Hometown: Herne, Germany
Educational and professional background: PhD student at Michigan State University, 2012-2017
How did you get into your field of research?
It all started with a class in statistical pattern classification and Bayesian learning. While the class introduced me to pattern classification on a more theoretical level, I could immediately see how the concepts learned in this class could map onto my research problems at that time.
I could think of an endless amount of problems that could be tackled with machine learning, which I found fascinating. And while I am personally more focused on the method development aspect, are successfully being used in several collaborations, which is very satisfying.
What attracted you to UW-Madison?
What I find particularly attractive is that UW-Madison is probably the best public university in the country when it comes to excellence in research and teaching. A large campus implies that there is a lot of diversity, regarding scientific and cultural backgrounds, which means that it’s a very stimulating atmosphere and the best environment for personal growth. Based on my many collaborations, you can probably tell that I like to work with people from many different backgrounds. Also, as an author of a bestselling textbook on machine learning, I am not only passionate about my research but also enjoy teaching.
What was your first visit to campus like?
I actually never visited Madison before I interviewed for this position and honestly didn’t expect too much from the campus geographically or infrastructure-wise. But I can remember that I was positively surprised about how bike-friendly this place was and that there is not only a beautiful downtown area nearby but also lots of nature (the various trails around the lakes) in such close proximity. While UW-Madison looked like a great place for me “on paper,” the visit showed me that it’s also a great environment, which I would enjoy — and having lived in Michigan for six years before, I am used to cold winters.
What’s one thing you hope students who take a class with you will come away with?
While it is impossible to cover all knowledge of a field in one single class, I want my students to walk away with the confidence that they now know enough to do something useful with the things learned in class — that next to absorbing knowledge, applications not only aid the learning process but are also a crucial aspect in becoming creative problem-solvers.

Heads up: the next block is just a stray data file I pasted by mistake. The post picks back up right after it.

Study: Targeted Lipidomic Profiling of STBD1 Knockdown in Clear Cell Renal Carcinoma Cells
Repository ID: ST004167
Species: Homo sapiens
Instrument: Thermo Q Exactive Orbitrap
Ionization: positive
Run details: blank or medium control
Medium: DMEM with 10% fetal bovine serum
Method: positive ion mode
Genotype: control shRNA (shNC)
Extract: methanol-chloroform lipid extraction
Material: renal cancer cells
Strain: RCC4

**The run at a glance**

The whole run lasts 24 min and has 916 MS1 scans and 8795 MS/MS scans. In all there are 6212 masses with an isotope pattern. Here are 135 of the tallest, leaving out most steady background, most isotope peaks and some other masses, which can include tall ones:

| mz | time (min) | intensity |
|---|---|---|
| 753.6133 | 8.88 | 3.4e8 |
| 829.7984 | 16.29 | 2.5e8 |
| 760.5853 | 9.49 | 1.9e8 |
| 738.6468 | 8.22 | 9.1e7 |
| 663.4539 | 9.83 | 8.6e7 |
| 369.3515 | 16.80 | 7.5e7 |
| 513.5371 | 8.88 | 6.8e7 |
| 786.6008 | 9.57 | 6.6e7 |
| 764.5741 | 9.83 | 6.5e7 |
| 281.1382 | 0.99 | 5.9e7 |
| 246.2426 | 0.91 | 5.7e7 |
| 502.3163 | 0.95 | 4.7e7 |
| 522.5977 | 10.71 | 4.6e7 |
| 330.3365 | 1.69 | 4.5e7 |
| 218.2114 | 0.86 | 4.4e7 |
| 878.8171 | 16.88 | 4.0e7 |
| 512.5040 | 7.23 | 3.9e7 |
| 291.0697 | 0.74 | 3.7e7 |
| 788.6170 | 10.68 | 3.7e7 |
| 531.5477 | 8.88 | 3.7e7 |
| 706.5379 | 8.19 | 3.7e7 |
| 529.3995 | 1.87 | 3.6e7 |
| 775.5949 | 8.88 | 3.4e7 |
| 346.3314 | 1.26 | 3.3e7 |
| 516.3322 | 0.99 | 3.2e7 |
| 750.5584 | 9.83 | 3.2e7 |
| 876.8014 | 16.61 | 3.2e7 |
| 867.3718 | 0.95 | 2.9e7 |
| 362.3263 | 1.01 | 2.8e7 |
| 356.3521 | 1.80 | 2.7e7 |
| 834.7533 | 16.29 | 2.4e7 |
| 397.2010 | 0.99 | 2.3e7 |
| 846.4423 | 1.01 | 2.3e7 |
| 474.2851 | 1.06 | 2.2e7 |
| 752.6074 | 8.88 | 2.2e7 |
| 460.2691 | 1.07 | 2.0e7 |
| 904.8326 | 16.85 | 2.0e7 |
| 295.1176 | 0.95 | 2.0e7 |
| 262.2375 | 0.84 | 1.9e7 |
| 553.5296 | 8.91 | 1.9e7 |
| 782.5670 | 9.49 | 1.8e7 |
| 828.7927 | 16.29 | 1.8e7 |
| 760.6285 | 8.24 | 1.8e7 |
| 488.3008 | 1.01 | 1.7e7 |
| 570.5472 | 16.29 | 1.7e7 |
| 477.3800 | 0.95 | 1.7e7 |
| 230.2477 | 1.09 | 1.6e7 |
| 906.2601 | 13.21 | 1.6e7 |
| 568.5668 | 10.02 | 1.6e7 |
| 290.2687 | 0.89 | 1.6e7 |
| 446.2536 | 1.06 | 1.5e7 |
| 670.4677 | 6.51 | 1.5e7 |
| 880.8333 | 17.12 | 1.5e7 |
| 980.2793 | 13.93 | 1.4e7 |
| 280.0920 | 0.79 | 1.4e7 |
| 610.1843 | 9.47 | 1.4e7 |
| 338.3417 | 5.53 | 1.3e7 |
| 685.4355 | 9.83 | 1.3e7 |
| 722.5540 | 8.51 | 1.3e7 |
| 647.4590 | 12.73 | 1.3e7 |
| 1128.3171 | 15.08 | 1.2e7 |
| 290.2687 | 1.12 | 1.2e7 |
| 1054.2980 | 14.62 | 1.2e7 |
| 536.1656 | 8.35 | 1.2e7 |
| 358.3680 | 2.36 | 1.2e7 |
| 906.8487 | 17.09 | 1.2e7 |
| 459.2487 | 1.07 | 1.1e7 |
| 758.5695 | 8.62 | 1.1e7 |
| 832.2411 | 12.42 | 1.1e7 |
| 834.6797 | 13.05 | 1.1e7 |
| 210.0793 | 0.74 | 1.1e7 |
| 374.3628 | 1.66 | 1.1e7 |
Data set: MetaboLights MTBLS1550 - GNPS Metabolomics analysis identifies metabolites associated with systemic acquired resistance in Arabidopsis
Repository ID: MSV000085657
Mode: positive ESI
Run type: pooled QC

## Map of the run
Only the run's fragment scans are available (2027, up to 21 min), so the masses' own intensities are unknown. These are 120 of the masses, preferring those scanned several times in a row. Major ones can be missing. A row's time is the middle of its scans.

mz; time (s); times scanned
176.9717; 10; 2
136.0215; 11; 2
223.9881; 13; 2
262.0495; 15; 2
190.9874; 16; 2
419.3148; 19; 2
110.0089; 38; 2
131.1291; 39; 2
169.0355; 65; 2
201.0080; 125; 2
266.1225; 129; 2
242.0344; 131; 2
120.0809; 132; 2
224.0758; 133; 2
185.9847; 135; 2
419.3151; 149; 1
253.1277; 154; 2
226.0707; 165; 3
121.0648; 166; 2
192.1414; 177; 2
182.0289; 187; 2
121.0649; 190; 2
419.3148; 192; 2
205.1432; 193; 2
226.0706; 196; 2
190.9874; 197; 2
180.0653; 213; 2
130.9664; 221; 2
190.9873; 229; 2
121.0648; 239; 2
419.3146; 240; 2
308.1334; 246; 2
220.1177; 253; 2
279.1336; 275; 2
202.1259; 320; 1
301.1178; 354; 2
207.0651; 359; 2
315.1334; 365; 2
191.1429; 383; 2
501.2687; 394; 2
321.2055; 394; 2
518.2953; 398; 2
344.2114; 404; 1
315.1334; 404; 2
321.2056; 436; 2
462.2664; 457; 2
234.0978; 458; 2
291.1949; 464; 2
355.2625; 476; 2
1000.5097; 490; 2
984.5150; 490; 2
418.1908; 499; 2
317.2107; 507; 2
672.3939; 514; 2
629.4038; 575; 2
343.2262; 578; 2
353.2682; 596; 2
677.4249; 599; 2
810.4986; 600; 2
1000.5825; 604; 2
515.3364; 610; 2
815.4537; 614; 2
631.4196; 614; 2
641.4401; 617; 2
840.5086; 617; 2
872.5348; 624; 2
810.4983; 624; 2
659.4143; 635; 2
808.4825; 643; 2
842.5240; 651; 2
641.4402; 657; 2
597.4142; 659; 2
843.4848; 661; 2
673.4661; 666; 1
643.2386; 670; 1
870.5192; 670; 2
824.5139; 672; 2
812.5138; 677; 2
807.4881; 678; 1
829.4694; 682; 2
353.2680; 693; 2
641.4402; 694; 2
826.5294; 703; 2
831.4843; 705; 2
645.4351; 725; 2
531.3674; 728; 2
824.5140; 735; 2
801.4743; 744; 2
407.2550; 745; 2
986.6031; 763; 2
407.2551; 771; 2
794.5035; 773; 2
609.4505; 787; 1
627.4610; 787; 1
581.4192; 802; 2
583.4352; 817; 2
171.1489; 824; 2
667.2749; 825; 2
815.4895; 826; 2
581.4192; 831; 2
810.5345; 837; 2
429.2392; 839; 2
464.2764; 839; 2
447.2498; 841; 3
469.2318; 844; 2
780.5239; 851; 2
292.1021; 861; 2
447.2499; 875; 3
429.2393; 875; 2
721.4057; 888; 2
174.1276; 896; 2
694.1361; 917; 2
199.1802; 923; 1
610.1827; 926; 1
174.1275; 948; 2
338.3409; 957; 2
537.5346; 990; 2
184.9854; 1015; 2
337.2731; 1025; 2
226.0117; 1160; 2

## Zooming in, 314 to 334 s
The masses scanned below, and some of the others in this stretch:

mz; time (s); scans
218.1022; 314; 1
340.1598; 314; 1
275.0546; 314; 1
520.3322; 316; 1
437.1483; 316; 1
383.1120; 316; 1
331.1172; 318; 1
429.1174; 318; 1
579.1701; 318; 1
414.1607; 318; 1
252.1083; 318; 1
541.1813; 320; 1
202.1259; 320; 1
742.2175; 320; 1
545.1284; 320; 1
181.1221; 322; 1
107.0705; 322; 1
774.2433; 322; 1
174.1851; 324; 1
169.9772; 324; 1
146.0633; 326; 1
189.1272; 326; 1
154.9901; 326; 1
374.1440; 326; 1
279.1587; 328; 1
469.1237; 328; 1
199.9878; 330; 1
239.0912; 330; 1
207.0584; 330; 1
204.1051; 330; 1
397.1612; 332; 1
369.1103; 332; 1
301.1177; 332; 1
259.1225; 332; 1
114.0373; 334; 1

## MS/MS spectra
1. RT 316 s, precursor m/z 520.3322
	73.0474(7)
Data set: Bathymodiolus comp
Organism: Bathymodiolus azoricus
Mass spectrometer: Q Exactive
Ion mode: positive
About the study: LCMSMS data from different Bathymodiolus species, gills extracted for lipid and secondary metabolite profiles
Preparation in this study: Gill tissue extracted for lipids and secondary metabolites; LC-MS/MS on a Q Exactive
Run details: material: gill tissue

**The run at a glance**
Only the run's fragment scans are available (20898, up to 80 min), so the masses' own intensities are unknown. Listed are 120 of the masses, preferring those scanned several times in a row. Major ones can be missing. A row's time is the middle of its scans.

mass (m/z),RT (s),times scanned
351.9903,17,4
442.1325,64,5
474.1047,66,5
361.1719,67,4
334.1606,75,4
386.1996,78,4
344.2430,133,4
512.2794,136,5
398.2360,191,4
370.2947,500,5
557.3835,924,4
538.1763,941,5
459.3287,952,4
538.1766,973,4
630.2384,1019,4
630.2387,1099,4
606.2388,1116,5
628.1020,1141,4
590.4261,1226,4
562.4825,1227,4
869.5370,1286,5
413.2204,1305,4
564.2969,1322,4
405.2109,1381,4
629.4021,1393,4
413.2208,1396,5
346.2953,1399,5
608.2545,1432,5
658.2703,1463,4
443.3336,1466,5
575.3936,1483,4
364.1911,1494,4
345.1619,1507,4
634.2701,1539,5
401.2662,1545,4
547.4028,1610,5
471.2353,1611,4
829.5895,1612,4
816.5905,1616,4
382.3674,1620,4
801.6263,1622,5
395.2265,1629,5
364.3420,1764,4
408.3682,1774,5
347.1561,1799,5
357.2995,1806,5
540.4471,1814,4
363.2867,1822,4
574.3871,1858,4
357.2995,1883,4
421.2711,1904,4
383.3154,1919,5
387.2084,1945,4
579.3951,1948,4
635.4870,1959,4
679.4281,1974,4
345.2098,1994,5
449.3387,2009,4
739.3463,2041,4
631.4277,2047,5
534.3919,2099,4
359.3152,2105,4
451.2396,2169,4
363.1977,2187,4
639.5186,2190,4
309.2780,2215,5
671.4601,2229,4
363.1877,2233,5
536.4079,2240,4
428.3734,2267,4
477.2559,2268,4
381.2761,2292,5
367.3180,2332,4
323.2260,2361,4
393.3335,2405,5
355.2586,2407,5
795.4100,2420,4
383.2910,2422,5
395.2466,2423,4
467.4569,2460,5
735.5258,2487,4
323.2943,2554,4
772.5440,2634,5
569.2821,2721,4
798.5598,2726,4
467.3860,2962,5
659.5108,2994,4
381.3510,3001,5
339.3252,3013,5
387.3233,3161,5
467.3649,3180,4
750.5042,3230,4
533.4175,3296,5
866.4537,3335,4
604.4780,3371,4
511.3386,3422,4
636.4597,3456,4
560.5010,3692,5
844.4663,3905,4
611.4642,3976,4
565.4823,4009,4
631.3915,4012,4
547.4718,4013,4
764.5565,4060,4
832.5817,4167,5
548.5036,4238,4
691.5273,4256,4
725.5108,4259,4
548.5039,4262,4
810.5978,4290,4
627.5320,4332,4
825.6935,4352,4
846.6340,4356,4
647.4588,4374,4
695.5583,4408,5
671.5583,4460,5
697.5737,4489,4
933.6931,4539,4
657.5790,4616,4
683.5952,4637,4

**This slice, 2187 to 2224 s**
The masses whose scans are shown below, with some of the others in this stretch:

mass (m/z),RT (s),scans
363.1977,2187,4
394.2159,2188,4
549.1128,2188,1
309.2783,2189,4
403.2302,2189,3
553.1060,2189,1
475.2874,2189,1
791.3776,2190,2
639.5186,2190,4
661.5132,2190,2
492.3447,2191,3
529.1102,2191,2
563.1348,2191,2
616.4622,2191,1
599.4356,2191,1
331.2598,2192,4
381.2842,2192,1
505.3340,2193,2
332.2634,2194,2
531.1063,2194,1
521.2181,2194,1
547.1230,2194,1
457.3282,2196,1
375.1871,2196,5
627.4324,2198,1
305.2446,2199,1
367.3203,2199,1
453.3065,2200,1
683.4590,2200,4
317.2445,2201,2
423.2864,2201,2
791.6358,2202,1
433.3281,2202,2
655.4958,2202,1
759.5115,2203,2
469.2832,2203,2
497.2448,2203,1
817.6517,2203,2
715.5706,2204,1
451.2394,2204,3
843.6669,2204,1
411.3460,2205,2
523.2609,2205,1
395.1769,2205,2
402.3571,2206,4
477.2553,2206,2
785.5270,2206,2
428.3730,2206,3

Do you feel your work relates in any way to the Wisconsin Idea? If so, please describe how.
My research is centered around the development of methods related to data science and machine learning; however, one important aspect in pursuing a research goal is to think about how these methods can be applied to real-world problem-solving. For example, funded by the Great Lakes Fishery Commission, a computational framework for hypothesis-driven inhibitor discovery I developed in the past led to the discovery of a powerful sea lamprey pheromone (3kPZS) inhibitor called 3PZs, which has then successfully been tested by our collaborators as a means for invasive species control in the Great Lakes, to restore and protect the native ecology and fishery.
What’s something interesting about your area of expertise you can share that will make us sound smarter at parties?
Since news media try so hard to make us believe the terms of artificial intelligence and machine learning are the same, it may be interesting to point out they are actually not. Machine learning is about teaching computers to learn from data. AI is concerned with teaching computers to solve tasks that humans are particularly good at (e.g., question answering, playing games, identifying objects in images or driving a car). Now, to “implement” AI, we can write computer programs by hand, e.g., think of set of “if-else” rules. However, composing a comprehensive set of rules is extremely tedious and for most tasks not feasible. Hence, the field of machine learning was developed as an alternative to handcrafted rules — it’s about letting computers learn by themselves from observing examples, instead. Machine learning has now grown into its own field, and while it does overlap with AI indeed, it can be considered more as a set of techniques that is used in the attempt to develop AI, and there are many different applications of machine learning that I wouldn’t call AI-related, and many machine learning have already been around for decades, for example check-parsing ATMs, passport scanners at international airports, email spam filters or internet search engines.
Long distance running, programming and participating in the open-source community.